New Update: Ejected Women to Protest Outside Blufin Sushi in GP Farms on Wednesday






The suburban restaurant opened in September 2010 at 18584 Mack Ave.

Update, 5:10 p.m. Tuesday: Three women will return to a Grosse Pointe Farms restaurant they say treated them unfairly last weekend.

TaNisha Prater of Detroit, Kim Lloyd Hudson of Grosse Pointe Park and Adrienne Savage of Farmington invite people to picket with them from 5-7 p.m. Wednesday outside Blufin Sushi, 18584 Mack Ave. for a sidewalk protest.

"Join us and bring a few friends," says an invitation sent to more than 900 Facebook acquaintances.

Prater posts that representatives of the Michigan People's Defense Network, a 10-week-old Detroit group, will participate. Her event page says, in part: 

We are demanding answers from Grosse Pointe Farms Public Safety and Blufin. We are demanding fair and equitable treatment of all patrons!  . . . We love our city and we resolve to fight until this issue is resolved. 

Update, 8:30 p.m. Monday: Blufin Sushi restaurant owner Joel Radu responds to a social media backlash by saying he wants to meet the women who felt racially targeted at the restaurant.


Photo from WDIV newscast Monday.

"I apologize that anybody would have that experience here," he tells Priya Mann of WDIV. (Video is below.)

"That's never what I ever want to see happen again. I would like the opportunity to talk to them and hear their experience and learn from it and see how we can make the changes to make sure that doesn't happen again."

Original article, Monday afternoon:

What year is this again? We wonder because this restaurant bias claim, which a witness confirms and which hasn't been refuted, is a throwback to an era that should be history.


TaNisha Prater at the Midtown boutique she and her husband own. (Facebook photo)

Aaron Foley reports at BLAC Detroit magazine about a weekend incident on Mack Avenue:

A group of black women say they were asked to leave a popular Grosse Pointe Farms sushi restaurant Saturday night to make room for other customers, saying it was racial discrimination.

TaNisha Prater recorded a 15-minute Facebook Live video ... at Blufin Sushi, beginning with her and her party of three leaving the restaurant and ending with speaking to a police officer about the incident. In the video, Prater says she and [two] friends were seated at the bar when a general manager asked them to leave, even though they had not finished drinking.

Prater says she and her friends were the only black customers in the bar. . . .

The second half of the video shows a Grosse Pointe Farms officer talking with the women and asking for their version of events. . . .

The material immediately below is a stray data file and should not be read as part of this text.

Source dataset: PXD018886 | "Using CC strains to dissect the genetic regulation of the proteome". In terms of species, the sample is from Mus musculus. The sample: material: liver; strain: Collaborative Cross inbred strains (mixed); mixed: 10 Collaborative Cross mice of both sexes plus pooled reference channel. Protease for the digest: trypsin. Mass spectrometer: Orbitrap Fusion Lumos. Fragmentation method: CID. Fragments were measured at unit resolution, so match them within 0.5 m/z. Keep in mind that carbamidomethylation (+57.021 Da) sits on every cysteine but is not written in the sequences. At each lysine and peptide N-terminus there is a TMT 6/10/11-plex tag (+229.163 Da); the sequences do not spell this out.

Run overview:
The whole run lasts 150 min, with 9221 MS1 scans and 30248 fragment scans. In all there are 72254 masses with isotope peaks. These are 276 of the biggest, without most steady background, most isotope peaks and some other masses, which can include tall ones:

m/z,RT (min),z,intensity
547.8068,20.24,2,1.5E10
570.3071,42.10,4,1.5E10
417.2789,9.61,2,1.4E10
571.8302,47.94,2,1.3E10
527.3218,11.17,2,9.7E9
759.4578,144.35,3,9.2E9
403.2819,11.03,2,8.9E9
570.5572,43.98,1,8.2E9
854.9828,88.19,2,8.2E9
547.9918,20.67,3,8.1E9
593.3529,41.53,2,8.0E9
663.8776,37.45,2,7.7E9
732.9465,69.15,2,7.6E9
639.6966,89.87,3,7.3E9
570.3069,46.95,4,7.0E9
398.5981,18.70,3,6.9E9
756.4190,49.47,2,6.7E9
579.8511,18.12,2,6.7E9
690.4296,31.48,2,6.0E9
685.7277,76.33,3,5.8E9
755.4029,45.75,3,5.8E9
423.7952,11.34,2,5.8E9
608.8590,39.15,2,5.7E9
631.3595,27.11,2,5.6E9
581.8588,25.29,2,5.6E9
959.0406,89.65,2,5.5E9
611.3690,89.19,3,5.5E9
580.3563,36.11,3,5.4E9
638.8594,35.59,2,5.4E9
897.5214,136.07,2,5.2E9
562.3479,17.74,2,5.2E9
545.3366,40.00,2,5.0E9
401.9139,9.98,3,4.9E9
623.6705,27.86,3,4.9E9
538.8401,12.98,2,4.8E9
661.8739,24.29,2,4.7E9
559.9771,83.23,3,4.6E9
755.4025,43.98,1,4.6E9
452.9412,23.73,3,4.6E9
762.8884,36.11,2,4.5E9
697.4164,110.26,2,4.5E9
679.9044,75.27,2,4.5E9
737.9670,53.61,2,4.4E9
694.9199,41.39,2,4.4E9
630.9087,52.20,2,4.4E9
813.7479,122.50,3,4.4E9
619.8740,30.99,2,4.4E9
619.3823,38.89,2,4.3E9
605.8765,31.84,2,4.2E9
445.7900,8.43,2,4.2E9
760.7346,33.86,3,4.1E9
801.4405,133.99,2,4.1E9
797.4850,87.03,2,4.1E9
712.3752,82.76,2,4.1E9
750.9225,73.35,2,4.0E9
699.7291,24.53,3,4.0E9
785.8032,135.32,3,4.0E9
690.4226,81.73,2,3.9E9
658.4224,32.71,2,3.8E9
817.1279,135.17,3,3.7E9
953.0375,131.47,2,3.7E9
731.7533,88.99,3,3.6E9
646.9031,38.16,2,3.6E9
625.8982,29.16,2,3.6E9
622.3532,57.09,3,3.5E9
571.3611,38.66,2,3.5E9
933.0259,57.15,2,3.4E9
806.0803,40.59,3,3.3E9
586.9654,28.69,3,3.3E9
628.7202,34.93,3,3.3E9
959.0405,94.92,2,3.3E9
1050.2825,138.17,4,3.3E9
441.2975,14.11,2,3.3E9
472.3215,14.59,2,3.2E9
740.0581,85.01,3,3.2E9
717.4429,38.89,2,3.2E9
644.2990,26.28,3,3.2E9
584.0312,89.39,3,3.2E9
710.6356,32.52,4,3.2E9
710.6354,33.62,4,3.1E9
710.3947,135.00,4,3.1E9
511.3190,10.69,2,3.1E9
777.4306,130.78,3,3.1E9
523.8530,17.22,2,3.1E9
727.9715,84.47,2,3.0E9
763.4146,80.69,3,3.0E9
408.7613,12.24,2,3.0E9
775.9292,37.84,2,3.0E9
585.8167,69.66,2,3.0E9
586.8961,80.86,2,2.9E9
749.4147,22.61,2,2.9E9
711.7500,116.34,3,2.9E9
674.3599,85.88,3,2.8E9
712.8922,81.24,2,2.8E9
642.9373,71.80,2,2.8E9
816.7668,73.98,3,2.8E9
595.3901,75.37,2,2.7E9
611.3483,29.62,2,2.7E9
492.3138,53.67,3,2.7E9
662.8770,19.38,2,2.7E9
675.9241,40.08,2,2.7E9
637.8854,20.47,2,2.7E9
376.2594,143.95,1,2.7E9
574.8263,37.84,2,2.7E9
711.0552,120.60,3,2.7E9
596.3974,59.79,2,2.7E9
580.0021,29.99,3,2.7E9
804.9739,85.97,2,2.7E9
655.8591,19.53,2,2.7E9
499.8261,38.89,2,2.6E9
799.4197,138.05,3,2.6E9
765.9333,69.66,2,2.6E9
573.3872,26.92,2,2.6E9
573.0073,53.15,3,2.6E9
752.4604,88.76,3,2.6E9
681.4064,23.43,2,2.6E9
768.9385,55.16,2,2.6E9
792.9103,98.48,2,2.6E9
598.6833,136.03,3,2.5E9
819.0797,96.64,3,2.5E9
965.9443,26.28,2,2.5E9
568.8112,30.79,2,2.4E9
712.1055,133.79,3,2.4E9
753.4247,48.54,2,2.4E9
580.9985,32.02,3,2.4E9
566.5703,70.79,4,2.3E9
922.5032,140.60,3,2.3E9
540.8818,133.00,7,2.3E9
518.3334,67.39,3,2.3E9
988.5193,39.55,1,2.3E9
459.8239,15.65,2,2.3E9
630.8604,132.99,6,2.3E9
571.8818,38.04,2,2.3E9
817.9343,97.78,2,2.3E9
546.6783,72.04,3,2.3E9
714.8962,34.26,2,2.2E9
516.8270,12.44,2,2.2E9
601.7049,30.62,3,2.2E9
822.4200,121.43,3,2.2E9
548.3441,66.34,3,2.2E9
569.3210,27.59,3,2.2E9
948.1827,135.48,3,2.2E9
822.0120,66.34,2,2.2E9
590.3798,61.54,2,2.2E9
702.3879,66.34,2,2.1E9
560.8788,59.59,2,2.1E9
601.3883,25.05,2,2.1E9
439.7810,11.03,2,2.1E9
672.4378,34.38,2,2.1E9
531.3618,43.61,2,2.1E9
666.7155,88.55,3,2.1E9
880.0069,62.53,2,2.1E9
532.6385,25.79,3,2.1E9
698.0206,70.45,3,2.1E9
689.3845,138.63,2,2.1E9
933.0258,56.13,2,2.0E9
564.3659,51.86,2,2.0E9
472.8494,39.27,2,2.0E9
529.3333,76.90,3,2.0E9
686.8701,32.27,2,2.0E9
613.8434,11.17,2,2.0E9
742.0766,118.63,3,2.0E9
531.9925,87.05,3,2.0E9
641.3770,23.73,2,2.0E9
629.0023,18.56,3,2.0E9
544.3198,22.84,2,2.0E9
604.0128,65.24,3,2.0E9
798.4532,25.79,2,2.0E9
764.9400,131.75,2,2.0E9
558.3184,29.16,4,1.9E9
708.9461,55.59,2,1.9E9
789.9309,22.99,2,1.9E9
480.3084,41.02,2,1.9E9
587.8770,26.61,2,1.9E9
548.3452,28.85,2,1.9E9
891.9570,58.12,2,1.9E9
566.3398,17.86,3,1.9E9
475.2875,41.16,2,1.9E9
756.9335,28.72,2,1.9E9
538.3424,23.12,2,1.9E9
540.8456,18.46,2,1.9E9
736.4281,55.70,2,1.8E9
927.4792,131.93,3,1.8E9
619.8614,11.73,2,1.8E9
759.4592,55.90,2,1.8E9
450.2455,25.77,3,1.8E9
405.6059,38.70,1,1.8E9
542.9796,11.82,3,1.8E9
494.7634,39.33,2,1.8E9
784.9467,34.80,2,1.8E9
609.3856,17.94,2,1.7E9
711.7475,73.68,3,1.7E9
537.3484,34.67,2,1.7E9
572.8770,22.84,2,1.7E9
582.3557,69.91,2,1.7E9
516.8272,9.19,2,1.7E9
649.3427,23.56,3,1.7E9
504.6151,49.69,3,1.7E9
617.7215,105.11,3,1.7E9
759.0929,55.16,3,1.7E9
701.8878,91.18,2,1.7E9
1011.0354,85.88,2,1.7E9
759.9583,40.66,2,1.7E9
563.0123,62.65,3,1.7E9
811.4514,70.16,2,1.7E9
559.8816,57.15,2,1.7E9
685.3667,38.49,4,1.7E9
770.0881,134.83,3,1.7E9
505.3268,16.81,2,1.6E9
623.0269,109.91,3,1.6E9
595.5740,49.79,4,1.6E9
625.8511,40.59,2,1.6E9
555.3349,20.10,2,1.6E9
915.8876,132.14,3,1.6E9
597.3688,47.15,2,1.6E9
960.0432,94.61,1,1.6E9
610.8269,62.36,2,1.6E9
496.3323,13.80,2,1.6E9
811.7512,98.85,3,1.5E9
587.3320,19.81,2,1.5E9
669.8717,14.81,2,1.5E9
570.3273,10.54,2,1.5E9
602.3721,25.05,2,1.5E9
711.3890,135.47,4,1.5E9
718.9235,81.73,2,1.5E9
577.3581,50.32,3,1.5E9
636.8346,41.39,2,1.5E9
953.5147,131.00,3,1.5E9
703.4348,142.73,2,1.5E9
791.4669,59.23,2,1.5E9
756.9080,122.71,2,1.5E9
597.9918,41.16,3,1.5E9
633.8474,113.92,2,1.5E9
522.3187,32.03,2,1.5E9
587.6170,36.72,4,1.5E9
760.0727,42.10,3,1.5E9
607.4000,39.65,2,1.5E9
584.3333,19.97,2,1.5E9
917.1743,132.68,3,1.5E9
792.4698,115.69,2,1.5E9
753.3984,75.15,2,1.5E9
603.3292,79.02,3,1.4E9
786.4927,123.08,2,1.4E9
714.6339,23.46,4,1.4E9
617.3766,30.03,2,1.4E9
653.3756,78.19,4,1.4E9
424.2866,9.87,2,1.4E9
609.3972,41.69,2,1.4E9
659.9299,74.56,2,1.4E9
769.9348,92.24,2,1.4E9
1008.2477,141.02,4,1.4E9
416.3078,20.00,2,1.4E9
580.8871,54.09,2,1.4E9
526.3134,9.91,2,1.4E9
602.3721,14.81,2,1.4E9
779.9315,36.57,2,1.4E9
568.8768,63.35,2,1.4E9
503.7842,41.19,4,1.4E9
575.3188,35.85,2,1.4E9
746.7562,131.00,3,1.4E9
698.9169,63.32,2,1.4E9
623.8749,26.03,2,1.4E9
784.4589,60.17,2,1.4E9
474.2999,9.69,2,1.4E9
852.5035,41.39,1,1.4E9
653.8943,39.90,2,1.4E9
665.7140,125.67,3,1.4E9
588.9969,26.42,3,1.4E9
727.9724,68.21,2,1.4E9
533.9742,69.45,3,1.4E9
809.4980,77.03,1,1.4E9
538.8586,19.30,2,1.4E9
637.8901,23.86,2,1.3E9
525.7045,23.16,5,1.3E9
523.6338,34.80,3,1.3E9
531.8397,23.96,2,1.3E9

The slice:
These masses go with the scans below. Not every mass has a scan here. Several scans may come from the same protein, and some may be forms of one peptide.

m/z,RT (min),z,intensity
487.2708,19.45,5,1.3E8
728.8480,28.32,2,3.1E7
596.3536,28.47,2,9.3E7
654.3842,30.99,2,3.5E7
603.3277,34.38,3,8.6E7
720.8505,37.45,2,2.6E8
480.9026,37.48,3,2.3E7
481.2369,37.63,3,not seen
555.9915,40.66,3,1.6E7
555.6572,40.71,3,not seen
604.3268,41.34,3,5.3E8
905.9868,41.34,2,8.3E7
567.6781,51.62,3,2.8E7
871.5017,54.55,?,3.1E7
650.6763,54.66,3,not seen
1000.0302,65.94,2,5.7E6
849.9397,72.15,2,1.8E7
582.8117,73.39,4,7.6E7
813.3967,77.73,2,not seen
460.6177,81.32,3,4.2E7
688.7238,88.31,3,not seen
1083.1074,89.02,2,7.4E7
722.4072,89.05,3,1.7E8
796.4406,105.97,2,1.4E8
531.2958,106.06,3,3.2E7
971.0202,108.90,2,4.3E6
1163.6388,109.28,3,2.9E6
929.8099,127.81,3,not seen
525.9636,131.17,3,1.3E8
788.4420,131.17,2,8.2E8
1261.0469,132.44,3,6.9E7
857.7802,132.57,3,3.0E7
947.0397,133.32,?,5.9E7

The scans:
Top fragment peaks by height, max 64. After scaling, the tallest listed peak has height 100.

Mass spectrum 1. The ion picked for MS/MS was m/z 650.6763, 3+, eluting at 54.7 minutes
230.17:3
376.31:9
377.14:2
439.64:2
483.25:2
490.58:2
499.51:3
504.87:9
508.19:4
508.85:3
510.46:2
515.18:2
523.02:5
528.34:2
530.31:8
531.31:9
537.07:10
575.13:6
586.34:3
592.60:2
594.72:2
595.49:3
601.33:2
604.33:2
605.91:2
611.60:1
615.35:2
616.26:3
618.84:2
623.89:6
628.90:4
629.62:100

The officer is heard saying that the restaurant mistakenly asked the women to leave because staff members thought they were done.

Prater and her husband, R. Christopher Prater, own Thrift on the Ave, a women's vintage fashion shop on Cass Avenue in Midtown Detroit. She was at the suburban restaurant, located at 18584 Mack Ave., with Kimberly Hudson of Grosse Pointe Park and Adrienne Savage of Farmington.


The bar at BluFin Sushi, where three women were asked to leave Saturday. (Yelp photo)

In its coverage, The Detroit News says general manager Katherine Fiscelli didn't respond to an email Monday morning and the restaurant's phone line was continually busy.

"As of 1:15 p.m. Monday, the Blufin Facebook page was taken down," writes Stephanie Steinberg, who reports what she saw earlier:

The restaurant’s Facebook page, down to 1.3 stars, was bombarded by posts from the community expressing their dismay.

One customer, Betty Palfrey, said she was dining at Blufin around 7:45 p.m. Saturday when she and her colleagues witnessed the three women being asked to give up their seats.

“I found that to be odd because we observed two empty tables nearby,” Palfrey wrote. “We continued to observe these young ladies look unsure of what to do. I am old enough to have lived through the ’60s to have witnessed racism first-hand and I can say that I have not experienced that type of treatment since then. . . . They were enjoying an evening out, no different than myself or anyone else there.” 


The restaurant in a customer's snapshot at Yelp.

Foley speaks Sunday night with Daniel Carlisle of Grosse Pointe woods, who was general manager at Blufin for two months last fall. He says owner Joel Radu "frequently used racial slurs and discriminated against black patrons," the editor writes in a follow-up

In another related article at the magazine's site Monday (yes, it posts three in two days on  this topic), associate editor Alana Walker compiles a guide to 10 Metro Detreoit sushi restaurants that are not Bluefin. She writes:

Facebook and Yelp ratings are plummeting for Blufin Sushi. . . . The Facebook Live video of the incident’s aftermath set off a social media firestorm calling for a boycott of the restaurant and prompting BluFin to temporarily close its doors on Sunday and delete its Facebook page.

Read more:  BLAC Magazine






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